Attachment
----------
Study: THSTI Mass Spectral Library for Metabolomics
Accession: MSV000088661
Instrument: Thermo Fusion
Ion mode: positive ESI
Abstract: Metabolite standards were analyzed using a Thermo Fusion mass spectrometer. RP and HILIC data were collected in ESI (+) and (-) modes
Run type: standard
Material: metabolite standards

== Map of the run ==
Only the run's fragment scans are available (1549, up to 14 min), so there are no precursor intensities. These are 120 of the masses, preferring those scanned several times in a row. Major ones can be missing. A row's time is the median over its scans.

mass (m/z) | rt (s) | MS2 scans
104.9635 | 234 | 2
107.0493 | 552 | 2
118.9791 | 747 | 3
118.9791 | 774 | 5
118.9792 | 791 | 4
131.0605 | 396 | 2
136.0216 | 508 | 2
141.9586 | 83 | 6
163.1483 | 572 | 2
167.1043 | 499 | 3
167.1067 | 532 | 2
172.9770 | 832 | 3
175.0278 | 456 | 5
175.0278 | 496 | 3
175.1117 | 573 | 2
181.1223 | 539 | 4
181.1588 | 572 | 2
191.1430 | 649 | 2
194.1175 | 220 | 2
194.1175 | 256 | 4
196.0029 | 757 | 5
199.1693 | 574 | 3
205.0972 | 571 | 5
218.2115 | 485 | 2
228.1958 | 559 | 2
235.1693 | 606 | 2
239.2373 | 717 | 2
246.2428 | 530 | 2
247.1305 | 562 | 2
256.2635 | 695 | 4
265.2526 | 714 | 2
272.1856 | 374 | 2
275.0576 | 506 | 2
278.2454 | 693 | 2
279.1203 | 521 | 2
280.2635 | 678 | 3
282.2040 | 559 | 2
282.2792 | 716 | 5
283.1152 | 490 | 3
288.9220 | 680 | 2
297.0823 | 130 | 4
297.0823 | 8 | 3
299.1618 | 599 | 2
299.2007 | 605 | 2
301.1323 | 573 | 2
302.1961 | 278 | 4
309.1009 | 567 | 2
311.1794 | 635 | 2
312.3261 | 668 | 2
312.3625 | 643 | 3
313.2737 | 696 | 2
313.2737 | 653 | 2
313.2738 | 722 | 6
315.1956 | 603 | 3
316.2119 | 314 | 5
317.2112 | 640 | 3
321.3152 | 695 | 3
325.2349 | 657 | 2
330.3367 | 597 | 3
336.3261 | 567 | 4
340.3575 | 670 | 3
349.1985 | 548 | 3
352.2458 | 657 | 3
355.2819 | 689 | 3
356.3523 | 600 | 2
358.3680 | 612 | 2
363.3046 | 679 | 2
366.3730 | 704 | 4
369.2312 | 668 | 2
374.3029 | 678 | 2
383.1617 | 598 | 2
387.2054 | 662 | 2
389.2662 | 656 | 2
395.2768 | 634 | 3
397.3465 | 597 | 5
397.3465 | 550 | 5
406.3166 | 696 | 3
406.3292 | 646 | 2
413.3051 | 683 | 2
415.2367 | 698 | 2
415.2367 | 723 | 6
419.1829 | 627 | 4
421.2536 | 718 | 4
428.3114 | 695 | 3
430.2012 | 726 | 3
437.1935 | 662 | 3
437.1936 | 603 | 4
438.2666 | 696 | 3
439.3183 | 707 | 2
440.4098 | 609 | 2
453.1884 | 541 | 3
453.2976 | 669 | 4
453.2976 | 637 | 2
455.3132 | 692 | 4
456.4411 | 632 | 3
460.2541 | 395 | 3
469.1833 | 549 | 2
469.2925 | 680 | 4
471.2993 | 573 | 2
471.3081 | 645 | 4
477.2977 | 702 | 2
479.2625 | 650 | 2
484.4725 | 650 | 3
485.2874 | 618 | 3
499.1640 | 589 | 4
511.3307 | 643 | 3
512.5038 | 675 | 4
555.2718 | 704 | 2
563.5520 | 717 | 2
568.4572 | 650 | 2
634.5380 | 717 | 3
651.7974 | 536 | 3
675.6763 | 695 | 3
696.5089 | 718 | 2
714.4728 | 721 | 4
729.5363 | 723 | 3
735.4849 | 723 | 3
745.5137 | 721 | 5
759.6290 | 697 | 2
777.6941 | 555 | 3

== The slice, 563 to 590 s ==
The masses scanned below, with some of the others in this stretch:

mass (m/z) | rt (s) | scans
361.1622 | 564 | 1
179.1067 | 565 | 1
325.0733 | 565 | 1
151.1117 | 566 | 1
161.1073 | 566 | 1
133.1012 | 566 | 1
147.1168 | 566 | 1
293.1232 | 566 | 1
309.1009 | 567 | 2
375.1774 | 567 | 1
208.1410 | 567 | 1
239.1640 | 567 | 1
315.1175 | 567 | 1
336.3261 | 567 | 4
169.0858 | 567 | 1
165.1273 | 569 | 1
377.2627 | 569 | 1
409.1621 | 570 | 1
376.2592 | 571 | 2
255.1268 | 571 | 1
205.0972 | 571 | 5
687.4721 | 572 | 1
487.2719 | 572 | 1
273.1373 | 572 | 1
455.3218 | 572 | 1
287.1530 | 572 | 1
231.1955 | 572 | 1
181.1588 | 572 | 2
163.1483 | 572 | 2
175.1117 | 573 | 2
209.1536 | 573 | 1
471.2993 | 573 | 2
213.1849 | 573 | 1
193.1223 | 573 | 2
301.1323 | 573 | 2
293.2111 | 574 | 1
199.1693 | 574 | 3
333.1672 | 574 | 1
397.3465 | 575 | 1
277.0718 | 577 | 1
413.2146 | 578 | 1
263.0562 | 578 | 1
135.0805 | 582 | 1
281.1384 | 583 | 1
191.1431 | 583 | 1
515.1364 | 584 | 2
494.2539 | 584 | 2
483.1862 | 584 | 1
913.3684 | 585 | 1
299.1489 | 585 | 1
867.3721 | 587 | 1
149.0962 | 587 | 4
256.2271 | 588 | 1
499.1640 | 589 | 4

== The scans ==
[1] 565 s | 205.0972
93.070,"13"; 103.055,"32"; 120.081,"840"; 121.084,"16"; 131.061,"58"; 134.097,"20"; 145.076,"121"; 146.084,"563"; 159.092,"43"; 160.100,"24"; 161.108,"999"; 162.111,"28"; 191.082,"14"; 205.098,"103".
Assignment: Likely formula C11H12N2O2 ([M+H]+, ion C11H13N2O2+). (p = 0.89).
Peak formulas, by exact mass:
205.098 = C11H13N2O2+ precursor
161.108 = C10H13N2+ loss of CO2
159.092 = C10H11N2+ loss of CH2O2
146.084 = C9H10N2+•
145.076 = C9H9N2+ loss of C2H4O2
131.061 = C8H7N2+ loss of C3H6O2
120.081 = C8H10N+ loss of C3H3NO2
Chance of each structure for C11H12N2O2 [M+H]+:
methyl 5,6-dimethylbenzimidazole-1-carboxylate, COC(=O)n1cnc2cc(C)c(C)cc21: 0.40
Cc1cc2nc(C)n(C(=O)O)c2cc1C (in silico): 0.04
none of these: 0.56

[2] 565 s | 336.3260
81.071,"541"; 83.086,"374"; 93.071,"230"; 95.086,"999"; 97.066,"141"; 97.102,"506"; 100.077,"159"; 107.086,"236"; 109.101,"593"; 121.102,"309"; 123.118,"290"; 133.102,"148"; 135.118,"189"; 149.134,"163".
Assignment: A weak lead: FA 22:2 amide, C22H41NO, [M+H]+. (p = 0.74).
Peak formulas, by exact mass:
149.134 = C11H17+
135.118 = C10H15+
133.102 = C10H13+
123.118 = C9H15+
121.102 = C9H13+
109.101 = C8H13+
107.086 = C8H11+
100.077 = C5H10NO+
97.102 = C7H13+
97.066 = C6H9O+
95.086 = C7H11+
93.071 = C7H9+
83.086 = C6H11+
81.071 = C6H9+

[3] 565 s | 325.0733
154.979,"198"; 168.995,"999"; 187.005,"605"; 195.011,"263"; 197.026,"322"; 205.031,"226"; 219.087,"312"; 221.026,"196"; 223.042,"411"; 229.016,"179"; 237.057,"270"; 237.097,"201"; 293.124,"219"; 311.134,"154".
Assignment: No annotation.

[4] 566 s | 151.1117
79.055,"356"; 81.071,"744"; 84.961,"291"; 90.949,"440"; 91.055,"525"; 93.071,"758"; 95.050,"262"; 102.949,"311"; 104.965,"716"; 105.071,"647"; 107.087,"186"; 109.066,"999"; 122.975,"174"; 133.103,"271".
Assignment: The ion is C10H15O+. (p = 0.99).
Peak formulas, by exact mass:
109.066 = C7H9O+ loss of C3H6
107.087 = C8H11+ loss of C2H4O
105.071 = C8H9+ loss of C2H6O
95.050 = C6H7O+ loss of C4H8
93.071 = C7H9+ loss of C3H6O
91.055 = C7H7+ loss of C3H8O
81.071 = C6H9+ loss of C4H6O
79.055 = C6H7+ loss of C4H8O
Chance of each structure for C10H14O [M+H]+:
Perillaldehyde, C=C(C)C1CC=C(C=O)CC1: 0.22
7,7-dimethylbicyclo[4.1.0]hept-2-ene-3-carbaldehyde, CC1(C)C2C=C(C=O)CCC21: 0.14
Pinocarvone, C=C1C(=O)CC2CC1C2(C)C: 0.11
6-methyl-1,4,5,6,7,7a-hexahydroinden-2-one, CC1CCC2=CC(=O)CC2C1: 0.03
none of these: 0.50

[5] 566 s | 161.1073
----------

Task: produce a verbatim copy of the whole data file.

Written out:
Study: THSTI Mass Spectral Library for Metabolomics
Accession: MSV000088661
Instrument: Thermo Fusion
Ion mode: positive ESI
Abstract: Metabolite standards were analyzed using a Thermo Fusion mass spectrometer. RP and HILIC data were collected in ESI (+) and (-) modes
Run type: standard
Material: metabolite standards

== Map of the run ==
Only the run's fragment scans are available (1549, up to 14 min), so there are no precursor intensities. These are 120 of the masses, preferring those scanned several times in a row. Major ones can be missing. A row's time is the median over its scans.

mass (m/z) | rt (s) | MS2 scans
104.9635 | 234 | 2
107.0493 | 552 | 2
118.9791 | 747 | 3
118.9791 | 774 | 5
118.9792 | 791 | 4
131.0605 | 396 | 2
136.0216 | 508 | 2
141.9586 | 83 | 6
163.1483 | 572 | 2
167.1043 | 499 | 3
167.1067 | 532 | 2
172.9770 | 832 | 3
175.0278 | 456 | 5
175.0278 | 496 | 3
175.1117 | 573 | 2
181.1223 | 539 | 4
181.1588 | 572 | 2
191.1430 | 649 | 2
194.1175 | 220 | 2
194.1175 | 256 | 4
196.0029 | 757 | 5
199.1693 | 574 | 3
205.0972 | 571 | 5
218.2115 | 485 | 2
228.1958 | 559 | 2
235.1693 | 606 | 2
239.2373 | 717 | 2
246.2428 | 530 | 2
247.1305 | 562 | 2
256.2635 | 695 | 4
265.2526 | 714 | 2
272.1856 | 374 | 2
275.0576 | 506 | 2
278.2454 | 693 | 2
279.1203 | 521 | 2
280.2635 | 678 | 3
282.2040 | 559 | 2
282.2792 | 716 | 5
283.1152 | 490 | 3
288.9220 | 680 | 2
297.0823 | 130 | 4
297.0823 | 8 | 3
299.1618 | 599 | 2
299.2007 | 605 | 2
301.1323 | 573 | 2
302.1961 | 278 | 4
309.1009 | 567 | 2
311.1794 | 635 | 2
312.3261 | 668 | 2
312.3625 | 643 | 3
313.2737 | 696 | 2
313.2737 | 653 | 2
313.2738 | 722 | 6
315.1956 | 603 | 3
316.2119 | 314 | 5
317.2112 | 640 | 3
321.3152 | 695 | 3
325.2349 | 657 | 2
330.3367 | 597 | 3
336.3261 | 567 | 4
340.3575 | 670 | 3
349.1985 | 548 | 3
352.2458 | 657 | 3
355.2819 | 689 | 3
356.3523 | 600 | 2
358.3680 | 612 | 2
363.3046 | 679 | 2
366.3730 | 704 | 4
369.2312 | 668 | 2
374.3029 | 678 | 2
383.1617 | 598 | 2
387.2054 | 662 | 2
389.2662 | 656 | 2
395.2768 | 634 | 3
397.3465 | 597 | 5
397.3465 | 550 | 5
406.3166 | 696 | 3
406.3292 | 646 | 2
413.3051 | 683 | 2
415.2367 | 698 | 2
415.2367 | 723 | 6
419.1829 | 627 | 4
421.2536 | 718 | 4
428.3114 | 695 | 3
430.2012 | 726 | 3
437.1935 | 662 | 3
437.1936 | 603 | 4
438.2666 | 696 | 3
439.3183 | 707 | 2
440.4098 | 609 | 2
453.1884 | 541 | 3
453.2976 | 669 | 4
453.2976 | 637 | 2
455.3132 | 692 | 4
456.4411 | 632 | 3
460.2541 | 395 | 3
469.1833 | 549 | 2
469.2925 | 680 | 4
471.2993 | 573 | 2
471.3081 | 645 | 4
477.2977 | 702 | 2
479.2625 | 650 | 2
484.4725 | 650 | 3
485.2874 | 618 | 3
499.1640 | 589 | 4
511.3307 | 643 | 3
512.5038 | 675 | 4
555.2718 | 704 | 2
563.5520 | 717 | 2
568.4572 | 650 | 2
634.5380 | 717 | 3
651.7974 | 536 | 3
675.6763 | 695 | 3
696.5089 | 718 | 2
714.4728 | 721 | 4
729.5363 | 723 | 3
735.4849 | 723 | 3
745.5137 | 721 | 5
759.6290 | 697 | 2
777.6941 | 555 | 3

== The slice, 563 to 590 s ==
The masses scanned below, with some of the others in this stretch:

mass (m/z) | rt (s) | scans
361.1622 | 564 | 1
179.1067 | 565 | 1
325.0733 | 565 | 1
151.1117 | 566 | 1
161.1073 | 566 | 1
133.1012 | 566 | 1
147.1168 | 566 | 1
293.1232 | 566 | 1
309.1009 | 567 | 2
375.1774 | 567 | 1
208.1410 | 567 | 1
239.1640 | 567 | 1
315.1175 | 567 | 1
336.3261 | 567 | 4
169.0858 | 567 | 1
165.1273 | 569 | 1
377.2627 | 569 | 1
409.1621 | 570 | 1
376.2592 | 571 | 2
255.1268 | 571 | 1
205.0972 | 571 | 5
687.4721 | 572 | 1
487.2719 | 572 | 1
273.1373 | 572 | 1
455.3218 | 572 | 1
287.1530 | 572 | 1
231.1955 | 572 | 1
181.1588 | 572 | 2
163.1483 | 572 | 2
175.1117 | 573 | 2
209.1536 | 573 | 1
471.2993 | 573 | 2
213.1849 | 573 | 1
193.1223 | 573 | 2
301.1323 | 573 | 2
293.2111 | 574 | 1
199.1693 | 574 | 3
333.1672 | 574 | 1
397.3465 | 575 | 1
277.0718 | 577 | 1
413.2146 | 578 | 1
263.0562 | 578 | 1
135.0805 | 582 | 1
281.1384 | 583 | 1
191.1431 | 583 | 1
515.1364 | 584 | 2
494.2539 | 584 | 2
483.1862 | 584 | 1
913.3684 | 585 | 1
299.1489 | 585 | 1
867.3721 | 587 | 1
149.0962 | 587 | 4
256.2271 | 588 | 1
499.1640 | 589 | 4

== The scans ==
[1] 565 s | 205.0972
93.070,"13"; 103.055,"32"; 120.081,"840"; 121.084,"16"; 131.061,"58"; 134.097,"20"; 145.076,"121"; 146.084,"563"; 159.092,"43"; 160.100,"24"; 161.108,"999"; 162.111,"28"; 191.082,"14"; 205.098,"103".
Assignment: Likely formula C11H12N2O2 ([M+H]+, ion C11H13N2O2+). (p = 0.89).
Peak formulas, by exact mass:
205.098 = C11H13N2O2+ precursor
161.108 = C10H13N2+ loss of CO2
159.092 = C10H11N2+ loss of CH2O2
146.084 = C9H10N2+•
145.076 = C9H9N2+ loss of C2H4O2
131.061 = C8H7N2+ loss of C3H6O2
120.081 = C8H10N+ loss of C3H3NO2
Chance of each structure for C11H12N2O2 [M+H]+:
methyl 5,6-dimethylbenzimidazole-1-carboxylate, COC(=O)n1cnc2cc(C)c(C)cc21: 0.40
Cc1cc2nc(C)n(C(=O)O)c2cc1C (in silico): 0.04
none of these: 0.56

[2] 565 s | 336.3260
81.071,"541"; 83.086,"374"; 93.071,"230"; 95.086,"999"; 97.066,"141"; 97.102,"506"; 100.077,"159"; 107.086,"236"; 109.101,"593"; 121.102,"309"; 123.118,"290"; 133.102,"148"; 135.118,"189"; 149.134,"163".
Assignment: A weak lead: FA 22:2 amide, C22H41NO, [M+H]+. (p = 0.74).
Peak formulas, by exact mass:
149.134 = C11H17+
135.118 = C10H15+
133.102 = C10H13+
123.118 = C9H15+
121.102 = C9H13+
109.101 = C8H13+
107.086 = C8H11+
100.077 = C5H10NO+
97.102 = C7H13+
97.066 = C6H9O+
95.086 = C7H11+
93.071 = C7H9+
83.086 = C6H11+
81.071 = C6H9+

[3] 565 s | 325.0733
154.979,"198"; 168.995,"999"; 187.005,"605"; 195.011,"263"; 197.026,"322"; 205.031,"226"; 219.087,"312"; 221.026,"196"; 223.042,"411"; 229.016,"179"; 237.057,"270"; 237.097,"201"; 293.124,"219"; 311.134,"154".
Assignment: No annotation.

[4] 566 s | 151.1117
79.055,"356"; 81.071,"744"; 84.961,"291"; 90.949,"440"; 91.055,"525"; 93.071,"758"; 95.050,"262"; 102.949,"311"; 104.965,"716"; 105.071,"647"; 107.087,"186"; 109.066,"999"; 122.975,"174"; 133.103,"271".
Assignment: The ion is C10H15O+. (p = 0.99).
Peak formulas, by exact mass:
109.066 = C7H9O+ loss of C3H6
107.087 = C8H11+ loss of C2H4O
105.071 = C8H9+ loss of C2H6O
95.050 = C6H7O+ loss of C4H8
93.071 = C7H9+ loss of C3H6O
91.055 = C7H7+ loss of C3H8O
81.071 = C6H9+ loss of C4H6O
79.055 = C6H7+ loss of C4H8O
Chance of each structure for C10H14O [M+H]+:
Perillaldehyde, C=C(C)C1CC=C(C=O)CC1: 0.22
7,7-dimethylbicyclo[4.1.0]hept-2-ene-3-carbaldehyde, CC1(C)C2C=C(C=O)CCC21: 0.14
Pinocarvone, C=C1C(=O)CC2CC1C2(C)C: 0.11
6-methyl-1,4,5,6,7,7a-hexahydroinden-2-one, CC1CCC2=CC(=O)CC2C1: 0.03
none of these: 0.50

[5] 566 s | 161.1073